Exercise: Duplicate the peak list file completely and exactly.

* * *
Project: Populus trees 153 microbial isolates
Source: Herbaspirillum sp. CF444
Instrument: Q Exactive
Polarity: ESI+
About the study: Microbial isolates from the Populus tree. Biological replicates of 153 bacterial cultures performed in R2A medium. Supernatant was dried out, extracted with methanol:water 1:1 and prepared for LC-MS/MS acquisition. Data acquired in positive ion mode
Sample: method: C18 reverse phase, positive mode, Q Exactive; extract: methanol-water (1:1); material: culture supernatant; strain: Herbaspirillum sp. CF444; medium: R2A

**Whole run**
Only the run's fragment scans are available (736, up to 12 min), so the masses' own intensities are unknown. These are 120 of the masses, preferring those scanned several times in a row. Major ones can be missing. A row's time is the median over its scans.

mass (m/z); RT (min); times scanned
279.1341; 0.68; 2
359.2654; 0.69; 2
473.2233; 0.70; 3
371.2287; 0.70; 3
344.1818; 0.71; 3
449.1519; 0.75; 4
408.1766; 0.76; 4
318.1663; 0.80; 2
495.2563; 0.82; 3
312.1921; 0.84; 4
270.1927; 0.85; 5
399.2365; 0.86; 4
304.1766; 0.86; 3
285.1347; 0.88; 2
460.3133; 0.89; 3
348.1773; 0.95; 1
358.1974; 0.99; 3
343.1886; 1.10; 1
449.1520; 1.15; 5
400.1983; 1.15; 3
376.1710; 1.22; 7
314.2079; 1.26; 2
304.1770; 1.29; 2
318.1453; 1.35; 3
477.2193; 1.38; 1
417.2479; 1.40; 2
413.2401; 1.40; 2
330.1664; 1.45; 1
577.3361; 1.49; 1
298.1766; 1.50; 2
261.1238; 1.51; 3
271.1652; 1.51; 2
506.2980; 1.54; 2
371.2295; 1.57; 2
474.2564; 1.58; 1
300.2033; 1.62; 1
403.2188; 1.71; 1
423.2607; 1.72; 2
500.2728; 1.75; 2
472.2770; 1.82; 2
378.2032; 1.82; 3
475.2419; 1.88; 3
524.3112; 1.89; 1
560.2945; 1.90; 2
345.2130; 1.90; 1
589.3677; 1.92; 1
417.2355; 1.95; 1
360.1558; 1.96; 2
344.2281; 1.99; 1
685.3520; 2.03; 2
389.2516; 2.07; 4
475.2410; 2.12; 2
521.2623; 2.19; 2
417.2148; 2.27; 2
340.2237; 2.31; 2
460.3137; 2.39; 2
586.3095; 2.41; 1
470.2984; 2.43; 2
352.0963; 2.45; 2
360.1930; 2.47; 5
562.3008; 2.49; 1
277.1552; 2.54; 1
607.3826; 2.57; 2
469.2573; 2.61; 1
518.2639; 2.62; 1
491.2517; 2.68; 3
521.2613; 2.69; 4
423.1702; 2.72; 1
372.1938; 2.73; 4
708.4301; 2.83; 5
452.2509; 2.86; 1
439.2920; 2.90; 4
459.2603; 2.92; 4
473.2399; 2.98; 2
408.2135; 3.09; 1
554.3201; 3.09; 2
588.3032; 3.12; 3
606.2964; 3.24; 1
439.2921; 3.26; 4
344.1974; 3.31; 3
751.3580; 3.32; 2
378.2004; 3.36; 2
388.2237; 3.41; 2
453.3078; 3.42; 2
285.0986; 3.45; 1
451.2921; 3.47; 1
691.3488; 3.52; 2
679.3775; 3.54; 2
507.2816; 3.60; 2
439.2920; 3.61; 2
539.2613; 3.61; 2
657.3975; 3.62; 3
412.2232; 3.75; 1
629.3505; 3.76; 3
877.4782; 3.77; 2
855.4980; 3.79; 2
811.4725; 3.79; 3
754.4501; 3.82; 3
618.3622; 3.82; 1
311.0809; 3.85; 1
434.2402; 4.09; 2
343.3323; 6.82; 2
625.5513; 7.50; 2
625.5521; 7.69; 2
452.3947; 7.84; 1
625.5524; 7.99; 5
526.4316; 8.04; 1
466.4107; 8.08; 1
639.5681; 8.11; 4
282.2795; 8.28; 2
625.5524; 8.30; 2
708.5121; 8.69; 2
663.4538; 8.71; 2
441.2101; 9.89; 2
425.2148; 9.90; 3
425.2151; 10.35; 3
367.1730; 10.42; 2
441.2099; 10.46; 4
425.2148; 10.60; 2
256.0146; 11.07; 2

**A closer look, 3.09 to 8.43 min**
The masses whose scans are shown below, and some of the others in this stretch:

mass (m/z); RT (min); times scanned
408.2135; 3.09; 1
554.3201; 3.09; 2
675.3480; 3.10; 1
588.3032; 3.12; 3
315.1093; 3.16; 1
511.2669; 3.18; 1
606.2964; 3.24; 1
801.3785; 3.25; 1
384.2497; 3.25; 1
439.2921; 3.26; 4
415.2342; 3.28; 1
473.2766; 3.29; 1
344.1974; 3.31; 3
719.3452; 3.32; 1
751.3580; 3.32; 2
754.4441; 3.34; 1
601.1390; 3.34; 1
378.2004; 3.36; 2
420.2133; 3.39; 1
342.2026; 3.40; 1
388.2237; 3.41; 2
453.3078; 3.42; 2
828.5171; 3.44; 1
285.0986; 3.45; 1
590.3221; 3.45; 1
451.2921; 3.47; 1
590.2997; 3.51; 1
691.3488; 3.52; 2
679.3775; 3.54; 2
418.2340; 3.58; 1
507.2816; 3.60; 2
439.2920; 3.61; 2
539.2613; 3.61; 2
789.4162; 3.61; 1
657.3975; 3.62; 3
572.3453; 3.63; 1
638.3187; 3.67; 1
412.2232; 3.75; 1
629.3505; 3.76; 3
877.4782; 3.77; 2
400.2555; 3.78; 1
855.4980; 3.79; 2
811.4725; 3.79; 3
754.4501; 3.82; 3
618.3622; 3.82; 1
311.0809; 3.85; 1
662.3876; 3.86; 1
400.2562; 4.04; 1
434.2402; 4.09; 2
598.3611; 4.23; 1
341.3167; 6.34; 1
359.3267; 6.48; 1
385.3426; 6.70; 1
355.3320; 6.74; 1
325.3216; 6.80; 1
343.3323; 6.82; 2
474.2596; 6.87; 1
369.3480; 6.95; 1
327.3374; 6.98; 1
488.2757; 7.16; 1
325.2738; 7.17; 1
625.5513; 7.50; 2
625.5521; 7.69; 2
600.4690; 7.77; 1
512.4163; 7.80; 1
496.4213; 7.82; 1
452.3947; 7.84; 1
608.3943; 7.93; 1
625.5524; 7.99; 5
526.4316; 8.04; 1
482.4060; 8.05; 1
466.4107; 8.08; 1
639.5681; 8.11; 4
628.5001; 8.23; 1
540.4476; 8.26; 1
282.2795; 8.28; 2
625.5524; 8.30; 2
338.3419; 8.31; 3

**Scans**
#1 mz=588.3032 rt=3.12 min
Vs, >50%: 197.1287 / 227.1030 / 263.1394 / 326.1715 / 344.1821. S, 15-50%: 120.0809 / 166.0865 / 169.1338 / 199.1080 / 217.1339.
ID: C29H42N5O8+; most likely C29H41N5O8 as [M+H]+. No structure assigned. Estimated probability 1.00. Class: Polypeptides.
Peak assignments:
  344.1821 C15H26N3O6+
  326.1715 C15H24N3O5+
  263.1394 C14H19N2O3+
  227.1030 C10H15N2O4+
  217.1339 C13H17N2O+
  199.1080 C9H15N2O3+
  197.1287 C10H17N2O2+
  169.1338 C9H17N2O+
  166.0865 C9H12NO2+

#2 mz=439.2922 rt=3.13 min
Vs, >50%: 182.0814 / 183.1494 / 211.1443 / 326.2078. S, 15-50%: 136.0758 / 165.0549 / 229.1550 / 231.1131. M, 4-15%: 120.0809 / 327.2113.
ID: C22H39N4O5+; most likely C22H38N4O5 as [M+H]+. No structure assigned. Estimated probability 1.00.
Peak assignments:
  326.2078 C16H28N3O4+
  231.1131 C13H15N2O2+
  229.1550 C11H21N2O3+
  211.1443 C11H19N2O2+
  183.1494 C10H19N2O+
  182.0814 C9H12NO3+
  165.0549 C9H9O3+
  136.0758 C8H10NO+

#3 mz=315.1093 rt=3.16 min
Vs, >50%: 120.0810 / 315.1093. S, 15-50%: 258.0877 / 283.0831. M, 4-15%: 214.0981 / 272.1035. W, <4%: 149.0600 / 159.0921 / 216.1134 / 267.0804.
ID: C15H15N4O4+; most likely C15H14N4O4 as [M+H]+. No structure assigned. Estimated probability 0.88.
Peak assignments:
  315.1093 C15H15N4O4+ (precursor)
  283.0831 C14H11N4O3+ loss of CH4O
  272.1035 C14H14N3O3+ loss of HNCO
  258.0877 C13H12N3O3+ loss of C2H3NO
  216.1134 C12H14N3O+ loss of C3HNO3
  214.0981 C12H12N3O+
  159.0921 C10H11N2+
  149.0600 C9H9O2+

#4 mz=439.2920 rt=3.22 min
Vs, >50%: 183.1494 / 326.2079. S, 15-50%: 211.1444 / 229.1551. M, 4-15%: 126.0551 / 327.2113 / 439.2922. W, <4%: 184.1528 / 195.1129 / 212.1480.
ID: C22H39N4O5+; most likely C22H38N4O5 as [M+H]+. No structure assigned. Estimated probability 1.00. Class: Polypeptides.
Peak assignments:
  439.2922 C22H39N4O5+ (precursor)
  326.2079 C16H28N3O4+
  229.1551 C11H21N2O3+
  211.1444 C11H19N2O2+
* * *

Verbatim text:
Project: Populus trees 153 microbial isolates
Source: Herbaspirillum sp. CF444
Instrument: Q Exactive
Polarity: ESI+
About the study: Microbial isolates from the Populus tree. Biological replicates of 153 bacterial cultures performed in R2A medium. Supernatant was dried out, extracted with methanol:water 1:1 and prepared for LC-MS/MS acquisition. Data acquired in positive ion mode
Sample: method: C18 reverse phase, positive mode, Q Exactive; extract: methanol-water (1:1); material: culture supernatant; strain: Herbaspirillum sp. CF444; medium: R2A

**Whole run**
Only the run's fragment scans are available (736, up to 12 min), so the masses' own intensities are unknown. These are 120 of the masses, preferring those scanned several times in a row. Major ones can be missing. A row's time is the median over its scans.

mass (m/z); RT (min); times scanned
279.1341; 0.68; 2
359.2654; 0.69; 2
473.2233; 0.70; 3
371.2287; 0.70; 3
344.1818; 0.71; 3
449.1519; 0.75; 4
408.1766; 0.76; 4
318.1663; 0.80; 2
495.2563; 0.82; 3
312.1921; 0.84; 4
270.1927; 0.85; 5
399.2365; 0.86; 4
304.1766; 0.86; 3
285.1347; 0.88; 2
460.3133; 0.89; 3
348.1773; 0.95; 1
358.1974; 0.99; 3
343.1886; 1.10; 1
449.1520; 1.15; 5
400.1983; 1.15; 3
376.1710; 1.22; 7
314.2079; 1.26; 2
304.1770; 1.29; 2
318.1453; 1.35; 3
477.2193; 1.38; 1
417.2479; 1.40; 2
413.2401; 1.40; 2
330.1664; 1.45; 1
577.3361; 1.49; 1
298.1766; 1.50; 2
261.1238; 1.51; 3
271.1652; 1.51; 2
506.2980; 1.54; 2
371.2295; 1.57; 2
474.2564; 1.58; 1
300.2033; 1.62; 1
403.2188; 1.71; 1
423.2607; 1.72; 2
500.2728; 1.75; 2
472.2770; 1.82; 2
378.2032; 1.82; 3
475.2419; 1.88; 3
524.3112; 1.89; 1
560.2945; 1.90; 2
345.2130; 1.90; 1
589.3677; 1.92; 1
417.2355; 1.95; 1
360.1558; 1.96; 2
344.2281; 1.99; 1
685.3520; 2.03; 2
389.2516; 2.07; 4
475.2410; 2.12; 2
521.2623; 2.19; 2
417.2148; 2.27; 2
340.2237; 2.31; 2
460.3137; 2.39; 2
586.3095; 2.41; 1
470.2984; 2.43; 2
352.0963; 2.45; 2
360.1930; 2.47; 5
562.3008; 2.49; 1
277.1552; 2.54; 1
607.3826; 2.57; 2
469.2573; 2.61; 1
518.2639; 2.62; 1
491.2517; 2.68; 3
521.2613; 2.69; 4
423.1702; 2.72; 1
372.1938; 2.73; 4
708.4301; 2.83; 5
452.2509; 2.86; 1
439.2920; 2.90; 4
459.2603; 2.92; 4
473.2399; 2.98; 2
408.2135; 3.09; 1
554.3201; 3.09; 2
588.3032; 3.12; 3
606.2964; 3.24; 1
439.2921; 3.26; 4
344.1974; 3.31; 3
751.3580; 3.32; 2
378.2004; 3.36; 2
388.2237; 3.41; 2
453.3078; 3.42; 2
285.0986; 3.45; 1
451.2921; 3.47; 1
691.3488; 3.52; 2
679.3775; 3.54; 2
507.2816; 3.60; 2
439.2920; 3.61; 2
539.2613; 3.61; 2
657.3975; 3.62; 3
412.2232; 3.75; 1
629.3505; 3.76; 3
877.4782; 3.77; 2
855.4980; 3.79; 2
811.4725; 3.79; 3
754.4501; 3.82; 3
618.3622; 3.82; 1
311.0809; 3.85; 1
434.2402; 4.09; 2
343.3323; 6.82; 2
625.5513; 7.50; 2
625.5521; 7.69; 2
452.3947; 7.84; 1
625.5524; 7.99; 5
526.4316; 8.04; 1
466.4107; 8.08; 1
639.5681; 8.11; 4
282.2795; 8.28; 2
625.5524; 8.30; 2
708.5121; 8.69; 2
663.4538; 8.71; 2
441.2101; 9.89; 2
425.2148; 9.90; 3
425.2151; 10.35; 3
367.1730; 10.42; 2
441.2099; 10.46; 4
425.2148; 10.60; 2
256.0146; 11.07; 2

**A closer look, 3.09 to 8.43 min**
The masses whose scans are shown below, and some of the others in this stretch:

mass (m/z); RT (min); times scanned
408.2135; 3.09; 1
554.3201; 3.09; 2
675.3480; 3.10; 1
588.3032; 3.12; 3
315.1093; 3.16; 1
511.2669; 3.18; 1
606.2964; 3.24; 1
801.3785; 3.25; 1
384.2497; 3.25; 1
439.2921; 3.26; 4
415.2342; 3.28; 1
473.2766; 3.29; 1
344.1974; 3.31; 3
719.3452; 3.32; 1
751.3580; 3.32; 2
754.4441; 3.34; 1
601.1390; 3.34; 1
378.2004; 3.36; 2
420.2133; 3.39; 1
342.2026; 3.40; 1
388.2237; 3.41; 2
453.3078; 3.42; 2
828.5171; 3.44; 1
285.0986; 3.45; 1
590.3221; 3.45; 1
451.2921; 3.47; 1
590.2997; 3.51; 1
691.3488; 3.52; 2
679.3775; 3.54; 2
418.2340; 3.58; 1
507.2816; 3.60; 2
439.2920; 3.61; 2
539.2613; 3.61; 2
789.4162; 3.61; 1
657.3975; 3.62; 3
572.3453; 3.63; 1
638.3187; 3.67; 1
412.2232; 3.75; 1
629.3505; 3.76; 3
877.4782; 3.77; 2
400.2555; 3.78; 1
855.4980; 3.79; 2
811.4725; 3.79; 3
754.4501; 3.82; 3
618.3622; 3.82; 1
311.0809; 3.85; 1
662.3876; 3.86; 1
400.2562; 4.04; 1
434.2402; 4.09; 2
598.3611; 4.23; 1
341.3167; 6.34; 1
359.3267; 6.48; 1
385.3426; 6.70; 1
355.3320; 6.74; 1
325.3216; 6.80; 1
343.3323; 6.82; 2
474.2596; 6.87; 1
369.3480; 6.95; 1
327.3374; 6.98; 1
488.2757; 7.16; 1
325.2738; 7.17; 1
625.5513; 7.50; 2
625.5521; 7.69; 2
600.4690; 7.77; 1
512.4163; 7.80; 1
496.4213; 7.82; 1
452.3947; 7.84; 1
608.3943; 7.93; 1
625.5524; 7.99; 5
526.4316; 8.04; 1
482.4060; 8.05; 1
466.4107; 8.08; 1
639.5681; 8.11; 4
628.5001; 8.23; 1
540.4476; 8.26; 1
282.2795; 8.28; 2
625.5524; 8.30; 2
338.3419; 8.31; 3

**Scans**
#1 mz=588.3032 rt=3.12 min
Vs, >50%: 197.1287 / 227.1030 / 263.1394 / 326.1715 / 344.1821. S, 15-50%: 120.0809 / 166.0865 / 169.1338 / 199.1080 / 217.1339.
ID: C29H42N5O8+; most likely C29H41N5O8 as [M+H]+. No structure assigned. Estimated probability 1.00. Class: Polypeptides.
Peak assignments:
  344.1821 C15H26N3O6+
  326.1715 C15H24N3O5+
  263.1394 C14H19N2O3+
  227.1030 C10H15N2O4+
  217.1339 C13H17N2O+
  199.1080 C9H15N2O3+
  197.1287 C10H17N2O2+
  169.1338 C9H17N2O+
  166.0865 C9H12NO2+

#2 mz=439.2922 rt=3.13 min
Vs, >50%: 182.0814 / 183.1494 / 211.1443 / 326.2078. S, 15-50%: 136.0758 / 165.0549 / 229.1550 / 231.1131. M, 4-15%: 120.0809 / 327.2113.
ID: C22H39N4O5+; most likely C22H38N4O5 as [M+H]+. No structure assigned. Estimated probability 1.00.
Peak assignments:
  326.2078 C16H28N3O4+
  231.1131 C13H15N2O2+
  229.1550 C11H21N2O3+
  211.1443 C11H19N2O2+
  183.1494 C10H19N2O+
  182.0814 C9H12NO3+
  165.0549 C9H9O3+
  136.0758 C8H10NO+

#3 mz=315.1093 rt=3.16 min
Vs, >50%: 120.0810 / 315.1093. S, 15-50%: 258.0877 / 283.0831. M, 4-15%: 214.0981 / 272.1035. W, <4%: 149.0600 / 159.0921 / 216.1134 / 267.0804.
ID: C15H15N4O4+; most likely C15H14N4O4 as [M+H]+. No structure assigned. Estimated probability 0.88.
Peak assignments:
  315.1093 C15H15N4O4+ (precursor)
  283.0831 C14H11N4O3+ loss of CH4O
  272.1035 C14H14N3O3+ loss of HNCO
  258.0877 C13H12N3O3+ loss of C2H3NO
  216.1134 C12H14N3O+ loss of C3HNO3
  214.0981 C12H12N3O+
  159.0921 C10H11N2+
  149.0600 C9H9O2+

#4 mz=439.2920 rt=3.22 min
Vs, >50%: 183.1494 / 326.2079. S, 15-50%: 211.1444 / 229.1551. M, 4-15%: 126.0551 / 327.2113 / 439.2922. W, <4%: 184.1528 / 195.1129 / 212.1480.
ID: C22H39N4O5+; most likely C22H38N4O5 as [M+H]+. No structure assigned. Estimated probability 1.00. Class: Polypeptides.
Peak assignments:
  439.2922 C22H39N4O5+ (precursor)
  326.2079 C16H28N3O4+
  229.1551 C11H21N2O3+
  211.1444 C11H19N2O2+